While I wait to hear back from the agents I've queried, I sometimes build my author visit skills by volunteering and guest teaching at my kids schools. As soon as I have a traditionally published book to promote, I will be charging a fee and will need to do some relabeling.
"Parent Volunteer" becomes "Published Author"
As a parent volunteer, I have read picture books to several grade-school classes from Kindergarten through 5th grade. All of these classes are in own children's school. As a published author, I will be reading my own books, having built the read-aloud skills needed to expand my reach beyond my own children's school district.
"Guest Teacher" becomes "Guest Speaker"
My local middle school loves having me come and teach their ELA classes for a day. I always pick a topic from my current State Standards (found on the web) and build a 45-minute lesson around it. As a guest teacher, I've taught 7th and 8th graders, and will be teaching the 6th graders this year. When I'm published, I will be doing essentially the same thing as a guest speaker. However, I will then be charging a fee. Without the proper teaching credentials to back it up, "guest teaching opportunities" in a public school setting might seem deceptive.
"Workshops" becomes "Visits"
As an aspiring author, I've lead many writing workshops. But when I become a professional author, those workshops will need to be relabeled as visits. For many teachers, the entire school day is essentially a string of workshops. Regardless of the grade, students are given assignments and projects - sometimes to finish within a set amount of time - along with instructions. That's what a writing workshop is! So why couldn't the teacher simply take my book and lead the workshop herself?
As a published author, I will use the label "author visit" to highlight that I am a visiting professional who can add something to the class that is worth my fee.
NOTE: I do plan to lead writing workshops - and call them that - but outside the traditional public school setting.
"Events" becomes "Assemblies"
It's always fun to help my PTA put together events. Often, I've found myself onstage keeping the students in their seats while teachers and parents prepare the next activity. These skills will translate well when I'm the star attraction at assemblies.
"Stations" becomes "Book Fair Package"
My children's elementary school has what the teachers call "stations" - small groups that rotate to different areas of the room where they are assigned a 20-minute activity. As a parent, I've often been in charge of a "station" where I had to quickly assess the skill level of the group and then adjust the activity accordingly.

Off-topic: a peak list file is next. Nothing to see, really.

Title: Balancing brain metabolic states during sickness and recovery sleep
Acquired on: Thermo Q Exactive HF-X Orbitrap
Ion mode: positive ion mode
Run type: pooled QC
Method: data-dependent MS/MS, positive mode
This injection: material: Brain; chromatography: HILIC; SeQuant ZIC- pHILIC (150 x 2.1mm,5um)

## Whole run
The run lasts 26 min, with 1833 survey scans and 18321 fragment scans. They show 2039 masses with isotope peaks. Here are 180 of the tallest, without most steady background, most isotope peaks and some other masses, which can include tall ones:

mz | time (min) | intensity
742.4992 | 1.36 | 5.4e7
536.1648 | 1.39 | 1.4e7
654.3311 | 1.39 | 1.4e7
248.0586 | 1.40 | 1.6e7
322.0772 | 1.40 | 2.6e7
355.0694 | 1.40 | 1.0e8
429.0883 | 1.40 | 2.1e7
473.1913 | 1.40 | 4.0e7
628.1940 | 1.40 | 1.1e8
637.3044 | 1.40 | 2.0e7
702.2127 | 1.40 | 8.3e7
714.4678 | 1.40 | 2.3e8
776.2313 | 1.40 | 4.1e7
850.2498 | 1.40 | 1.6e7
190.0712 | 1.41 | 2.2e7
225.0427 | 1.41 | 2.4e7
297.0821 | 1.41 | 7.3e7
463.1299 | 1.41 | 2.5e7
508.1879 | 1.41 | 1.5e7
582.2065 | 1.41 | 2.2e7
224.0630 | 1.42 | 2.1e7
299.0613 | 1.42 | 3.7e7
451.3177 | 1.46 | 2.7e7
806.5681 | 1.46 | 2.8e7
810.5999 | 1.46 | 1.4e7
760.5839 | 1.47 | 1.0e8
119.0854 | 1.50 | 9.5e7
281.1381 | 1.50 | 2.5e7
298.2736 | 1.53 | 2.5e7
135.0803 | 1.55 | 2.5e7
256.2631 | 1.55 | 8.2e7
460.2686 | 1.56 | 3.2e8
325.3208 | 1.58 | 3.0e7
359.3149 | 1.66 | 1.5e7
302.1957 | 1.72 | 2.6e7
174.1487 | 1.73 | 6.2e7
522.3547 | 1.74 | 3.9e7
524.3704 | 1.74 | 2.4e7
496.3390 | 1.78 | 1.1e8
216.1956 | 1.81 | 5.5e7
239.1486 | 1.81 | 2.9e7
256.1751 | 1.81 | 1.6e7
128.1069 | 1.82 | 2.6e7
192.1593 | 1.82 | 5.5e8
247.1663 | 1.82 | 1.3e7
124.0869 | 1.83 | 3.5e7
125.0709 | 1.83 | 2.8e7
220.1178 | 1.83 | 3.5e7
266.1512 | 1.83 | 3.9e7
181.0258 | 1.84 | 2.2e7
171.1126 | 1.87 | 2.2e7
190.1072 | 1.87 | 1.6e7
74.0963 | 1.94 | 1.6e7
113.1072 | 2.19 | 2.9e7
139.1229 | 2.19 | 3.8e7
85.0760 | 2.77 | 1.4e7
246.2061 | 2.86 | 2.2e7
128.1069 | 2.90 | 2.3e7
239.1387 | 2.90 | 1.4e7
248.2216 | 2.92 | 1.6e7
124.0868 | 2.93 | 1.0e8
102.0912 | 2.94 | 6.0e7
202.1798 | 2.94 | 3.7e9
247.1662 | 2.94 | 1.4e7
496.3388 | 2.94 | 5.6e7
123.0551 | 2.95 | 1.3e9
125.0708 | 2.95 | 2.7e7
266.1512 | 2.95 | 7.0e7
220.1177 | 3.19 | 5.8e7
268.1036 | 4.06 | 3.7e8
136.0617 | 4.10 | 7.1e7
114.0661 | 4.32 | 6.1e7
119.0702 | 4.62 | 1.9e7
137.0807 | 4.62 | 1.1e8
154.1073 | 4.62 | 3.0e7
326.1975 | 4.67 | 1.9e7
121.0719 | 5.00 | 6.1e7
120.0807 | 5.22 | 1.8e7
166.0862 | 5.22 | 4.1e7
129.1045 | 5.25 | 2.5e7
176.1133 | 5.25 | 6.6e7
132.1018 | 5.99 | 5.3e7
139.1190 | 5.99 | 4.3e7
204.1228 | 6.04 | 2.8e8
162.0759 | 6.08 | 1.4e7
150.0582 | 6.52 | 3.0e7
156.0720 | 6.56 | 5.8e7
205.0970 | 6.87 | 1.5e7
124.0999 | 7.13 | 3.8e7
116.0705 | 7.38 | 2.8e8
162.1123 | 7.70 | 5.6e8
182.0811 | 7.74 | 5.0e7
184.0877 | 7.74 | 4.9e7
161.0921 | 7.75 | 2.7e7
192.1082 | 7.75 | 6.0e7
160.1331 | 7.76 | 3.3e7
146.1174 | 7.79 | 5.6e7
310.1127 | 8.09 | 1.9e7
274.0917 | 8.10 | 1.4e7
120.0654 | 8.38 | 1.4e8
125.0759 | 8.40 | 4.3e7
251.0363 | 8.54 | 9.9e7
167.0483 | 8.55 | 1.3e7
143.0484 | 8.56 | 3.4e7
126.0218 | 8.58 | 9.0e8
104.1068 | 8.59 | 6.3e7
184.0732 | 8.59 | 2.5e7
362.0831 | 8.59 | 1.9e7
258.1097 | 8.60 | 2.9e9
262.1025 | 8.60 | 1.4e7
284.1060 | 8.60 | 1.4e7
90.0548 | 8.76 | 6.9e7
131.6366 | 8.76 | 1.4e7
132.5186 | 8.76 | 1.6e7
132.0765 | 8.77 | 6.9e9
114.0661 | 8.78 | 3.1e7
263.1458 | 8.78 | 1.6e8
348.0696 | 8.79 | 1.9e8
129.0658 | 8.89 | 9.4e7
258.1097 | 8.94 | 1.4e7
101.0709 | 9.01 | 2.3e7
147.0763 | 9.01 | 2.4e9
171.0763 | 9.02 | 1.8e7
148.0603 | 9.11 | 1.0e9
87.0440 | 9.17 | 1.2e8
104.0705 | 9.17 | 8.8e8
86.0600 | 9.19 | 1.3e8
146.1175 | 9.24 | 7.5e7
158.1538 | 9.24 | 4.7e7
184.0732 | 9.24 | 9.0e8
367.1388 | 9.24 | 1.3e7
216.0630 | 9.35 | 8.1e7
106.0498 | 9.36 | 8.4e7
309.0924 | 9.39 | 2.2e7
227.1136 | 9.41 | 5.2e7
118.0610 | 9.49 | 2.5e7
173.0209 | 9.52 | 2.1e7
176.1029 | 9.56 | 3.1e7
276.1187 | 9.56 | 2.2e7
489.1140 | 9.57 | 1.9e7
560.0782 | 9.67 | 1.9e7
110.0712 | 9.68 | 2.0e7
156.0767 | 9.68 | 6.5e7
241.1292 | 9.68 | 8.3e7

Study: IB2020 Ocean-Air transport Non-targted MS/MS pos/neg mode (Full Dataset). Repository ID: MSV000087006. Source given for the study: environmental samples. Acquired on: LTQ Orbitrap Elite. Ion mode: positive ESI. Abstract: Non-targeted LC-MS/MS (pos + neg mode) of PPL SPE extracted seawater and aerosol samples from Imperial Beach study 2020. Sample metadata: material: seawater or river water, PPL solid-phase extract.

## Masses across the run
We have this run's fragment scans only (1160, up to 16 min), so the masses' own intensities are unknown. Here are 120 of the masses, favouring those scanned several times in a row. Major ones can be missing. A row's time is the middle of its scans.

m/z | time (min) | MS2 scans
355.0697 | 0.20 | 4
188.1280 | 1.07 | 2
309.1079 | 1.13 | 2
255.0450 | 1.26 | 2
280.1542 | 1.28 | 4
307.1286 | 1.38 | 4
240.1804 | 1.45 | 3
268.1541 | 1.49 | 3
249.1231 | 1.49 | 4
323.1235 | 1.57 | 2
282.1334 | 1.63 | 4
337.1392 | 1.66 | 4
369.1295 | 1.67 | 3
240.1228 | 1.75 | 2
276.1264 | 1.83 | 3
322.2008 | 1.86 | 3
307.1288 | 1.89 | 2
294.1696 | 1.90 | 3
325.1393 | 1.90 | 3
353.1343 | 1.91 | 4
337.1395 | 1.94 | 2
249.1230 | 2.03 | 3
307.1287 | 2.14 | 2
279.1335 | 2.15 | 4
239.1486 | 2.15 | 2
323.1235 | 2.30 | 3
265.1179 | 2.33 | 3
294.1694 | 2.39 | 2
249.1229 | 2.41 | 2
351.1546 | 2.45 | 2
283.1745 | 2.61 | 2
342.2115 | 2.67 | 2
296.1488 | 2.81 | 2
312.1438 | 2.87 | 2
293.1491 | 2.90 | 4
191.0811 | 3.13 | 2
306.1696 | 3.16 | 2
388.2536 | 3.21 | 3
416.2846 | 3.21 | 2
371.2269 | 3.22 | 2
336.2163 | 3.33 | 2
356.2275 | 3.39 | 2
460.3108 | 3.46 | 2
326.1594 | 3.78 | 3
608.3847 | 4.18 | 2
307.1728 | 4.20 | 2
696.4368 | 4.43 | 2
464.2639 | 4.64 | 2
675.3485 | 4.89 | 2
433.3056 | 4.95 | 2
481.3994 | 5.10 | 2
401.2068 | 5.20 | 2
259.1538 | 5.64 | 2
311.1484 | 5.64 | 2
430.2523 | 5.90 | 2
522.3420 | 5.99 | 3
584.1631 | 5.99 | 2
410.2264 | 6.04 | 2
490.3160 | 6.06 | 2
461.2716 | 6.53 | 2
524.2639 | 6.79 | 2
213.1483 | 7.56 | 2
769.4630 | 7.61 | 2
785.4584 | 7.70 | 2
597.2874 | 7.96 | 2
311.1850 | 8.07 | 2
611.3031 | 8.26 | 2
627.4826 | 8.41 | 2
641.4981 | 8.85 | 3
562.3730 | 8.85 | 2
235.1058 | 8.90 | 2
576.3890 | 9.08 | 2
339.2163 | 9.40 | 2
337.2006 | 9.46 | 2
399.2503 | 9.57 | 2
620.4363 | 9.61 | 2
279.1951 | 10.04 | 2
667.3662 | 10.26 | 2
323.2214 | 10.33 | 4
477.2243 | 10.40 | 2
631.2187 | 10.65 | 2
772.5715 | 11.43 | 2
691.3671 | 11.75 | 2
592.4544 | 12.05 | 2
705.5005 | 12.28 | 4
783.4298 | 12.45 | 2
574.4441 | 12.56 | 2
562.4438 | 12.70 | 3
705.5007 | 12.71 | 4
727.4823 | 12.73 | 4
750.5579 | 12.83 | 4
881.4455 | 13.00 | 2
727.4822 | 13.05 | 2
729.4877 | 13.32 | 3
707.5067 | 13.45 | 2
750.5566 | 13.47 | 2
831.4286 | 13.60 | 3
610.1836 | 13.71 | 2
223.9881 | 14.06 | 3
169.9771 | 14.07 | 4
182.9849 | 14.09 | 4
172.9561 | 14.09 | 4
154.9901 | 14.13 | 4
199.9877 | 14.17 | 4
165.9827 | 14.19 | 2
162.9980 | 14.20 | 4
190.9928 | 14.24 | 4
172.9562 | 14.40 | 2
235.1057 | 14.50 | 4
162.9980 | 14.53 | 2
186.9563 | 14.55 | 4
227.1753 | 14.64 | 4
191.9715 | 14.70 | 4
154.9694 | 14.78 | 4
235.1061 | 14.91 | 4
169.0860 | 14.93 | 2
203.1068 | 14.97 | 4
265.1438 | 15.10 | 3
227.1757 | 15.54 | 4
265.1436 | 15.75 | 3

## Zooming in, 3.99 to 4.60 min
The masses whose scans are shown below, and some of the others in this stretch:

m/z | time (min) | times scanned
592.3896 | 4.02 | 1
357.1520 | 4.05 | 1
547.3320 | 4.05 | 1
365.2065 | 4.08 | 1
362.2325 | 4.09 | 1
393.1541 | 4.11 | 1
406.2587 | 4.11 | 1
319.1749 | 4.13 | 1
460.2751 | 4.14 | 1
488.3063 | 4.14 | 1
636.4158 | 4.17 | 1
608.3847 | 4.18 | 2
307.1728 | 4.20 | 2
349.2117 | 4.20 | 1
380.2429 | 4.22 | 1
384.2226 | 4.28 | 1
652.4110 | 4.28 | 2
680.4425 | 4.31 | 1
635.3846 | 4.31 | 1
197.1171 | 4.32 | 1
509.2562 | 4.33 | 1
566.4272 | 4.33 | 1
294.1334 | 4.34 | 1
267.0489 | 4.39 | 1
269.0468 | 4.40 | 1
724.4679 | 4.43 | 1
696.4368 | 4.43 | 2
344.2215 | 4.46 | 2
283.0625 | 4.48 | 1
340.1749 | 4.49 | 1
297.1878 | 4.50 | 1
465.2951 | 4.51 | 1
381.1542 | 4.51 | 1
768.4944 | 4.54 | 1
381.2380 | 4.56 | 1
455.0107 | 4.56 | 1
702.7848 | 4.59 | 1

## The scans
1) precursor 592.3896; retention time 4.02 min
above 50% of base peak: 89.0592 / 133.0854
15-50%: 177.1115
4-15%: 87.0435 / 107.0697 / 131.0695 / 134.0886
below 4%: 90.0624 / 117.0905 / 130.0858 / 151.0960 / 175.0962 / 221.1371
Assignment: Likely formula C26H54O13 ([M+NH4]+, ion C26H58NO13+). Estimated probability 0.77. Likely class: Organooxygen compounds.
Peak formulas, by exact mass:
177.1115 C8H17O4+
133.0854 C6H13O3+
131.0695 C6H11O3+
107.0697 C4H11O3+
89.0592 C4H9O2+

When I am published, I'd like to use these skills and offer a similar experience where I sit at a booth and small groups can come to me for a simple activity related to my book. I will call this - you guessed it - the "Book Fair Package" which will include an assembly or class visits.
"Craft" becomes "Add-ons"
Because I'm comfortable planning and executing a simple craft in a classroom situation, this is something I can offer as an add-on for an extra fee on my author website.
"Volunteer Time" becomes "Visit Length"
The label change is obvious, but what I learned from my author friends is that I will no longer get to choose how long the visit will be. When I'm charging for my time, it will be the school's decision how much to buy. However, I've noticed that teachers are more flexible on dates and times. Teachers seem to spend more time saying, "Whatever works best for the author" than actually picking a date and time.
I've seen authors utilize scheduling programs on their website for that very reason. Not a bad idea.
"Lesson Plan" becomes "Itinerary"
As a guest teacher, I try to incorporate small group and partner activities, to break up the session and allow students to learn from their peers. I usually send the teacher a lesson plan ahead of time, so that he can help with crowd control and also so that the method to my madness is known. When I'm a published author, these lesson plans will become itineraries to give the impression, "this is what you're paying me for" rather than "this is what I'll be teaching."
"Supplies" becomes "Marketing Kit"
As a volunteer, I've observed students needing to write in all situations. I've seen them outside crouched on the grass trying to use their legs as a hard surface.
It doesn't work.
When I am visiting other schools, I will need to be prepared for these situations. If the class is "called to the carpet," because a special visitor is here (namely me), how can I expect them to help me write a story?
As I won't be able to always count on the school to provide me with supplies, I plan to bring my own "marketing kit", including some hard surface for students to write on.
One idea is to spray paint 8 1/2 X 11 cardboard "clipboards" and hot glue a large binder clip to the top. If I use whiteboard paint, the clipboards can double as a personal whiteboard. Heavy duty sheet protectors also work for this.
"Homework" becomes "Bonus Activity"
When I'm guest teaching, I like to give an extra assignment that students can take home and apply what I've taught. I always leave it up to the teacher whether to grade the homework, so that it isn't extra work for her. However, calling that extra assignment 'homework' when I'm getting paid to give it may not be the best idea. Instead, I plan to call it a 'bonus activity' which sounds more like a pleasant surprise than an assignment.
Only ONE elementary, ONE middle school, and ONE high school gets my services completely free - and that's my own kids' schools. The relabeling comes in when I offer my services to OTHER schools.
I encourage you to adhere to a similar policy if you are unpublished. If you are published, don't be afraid to charge for your services. You're worth it!
I write about, with, for, and around kids all day. (Well, maybe I do the dishes too. Sometimes.)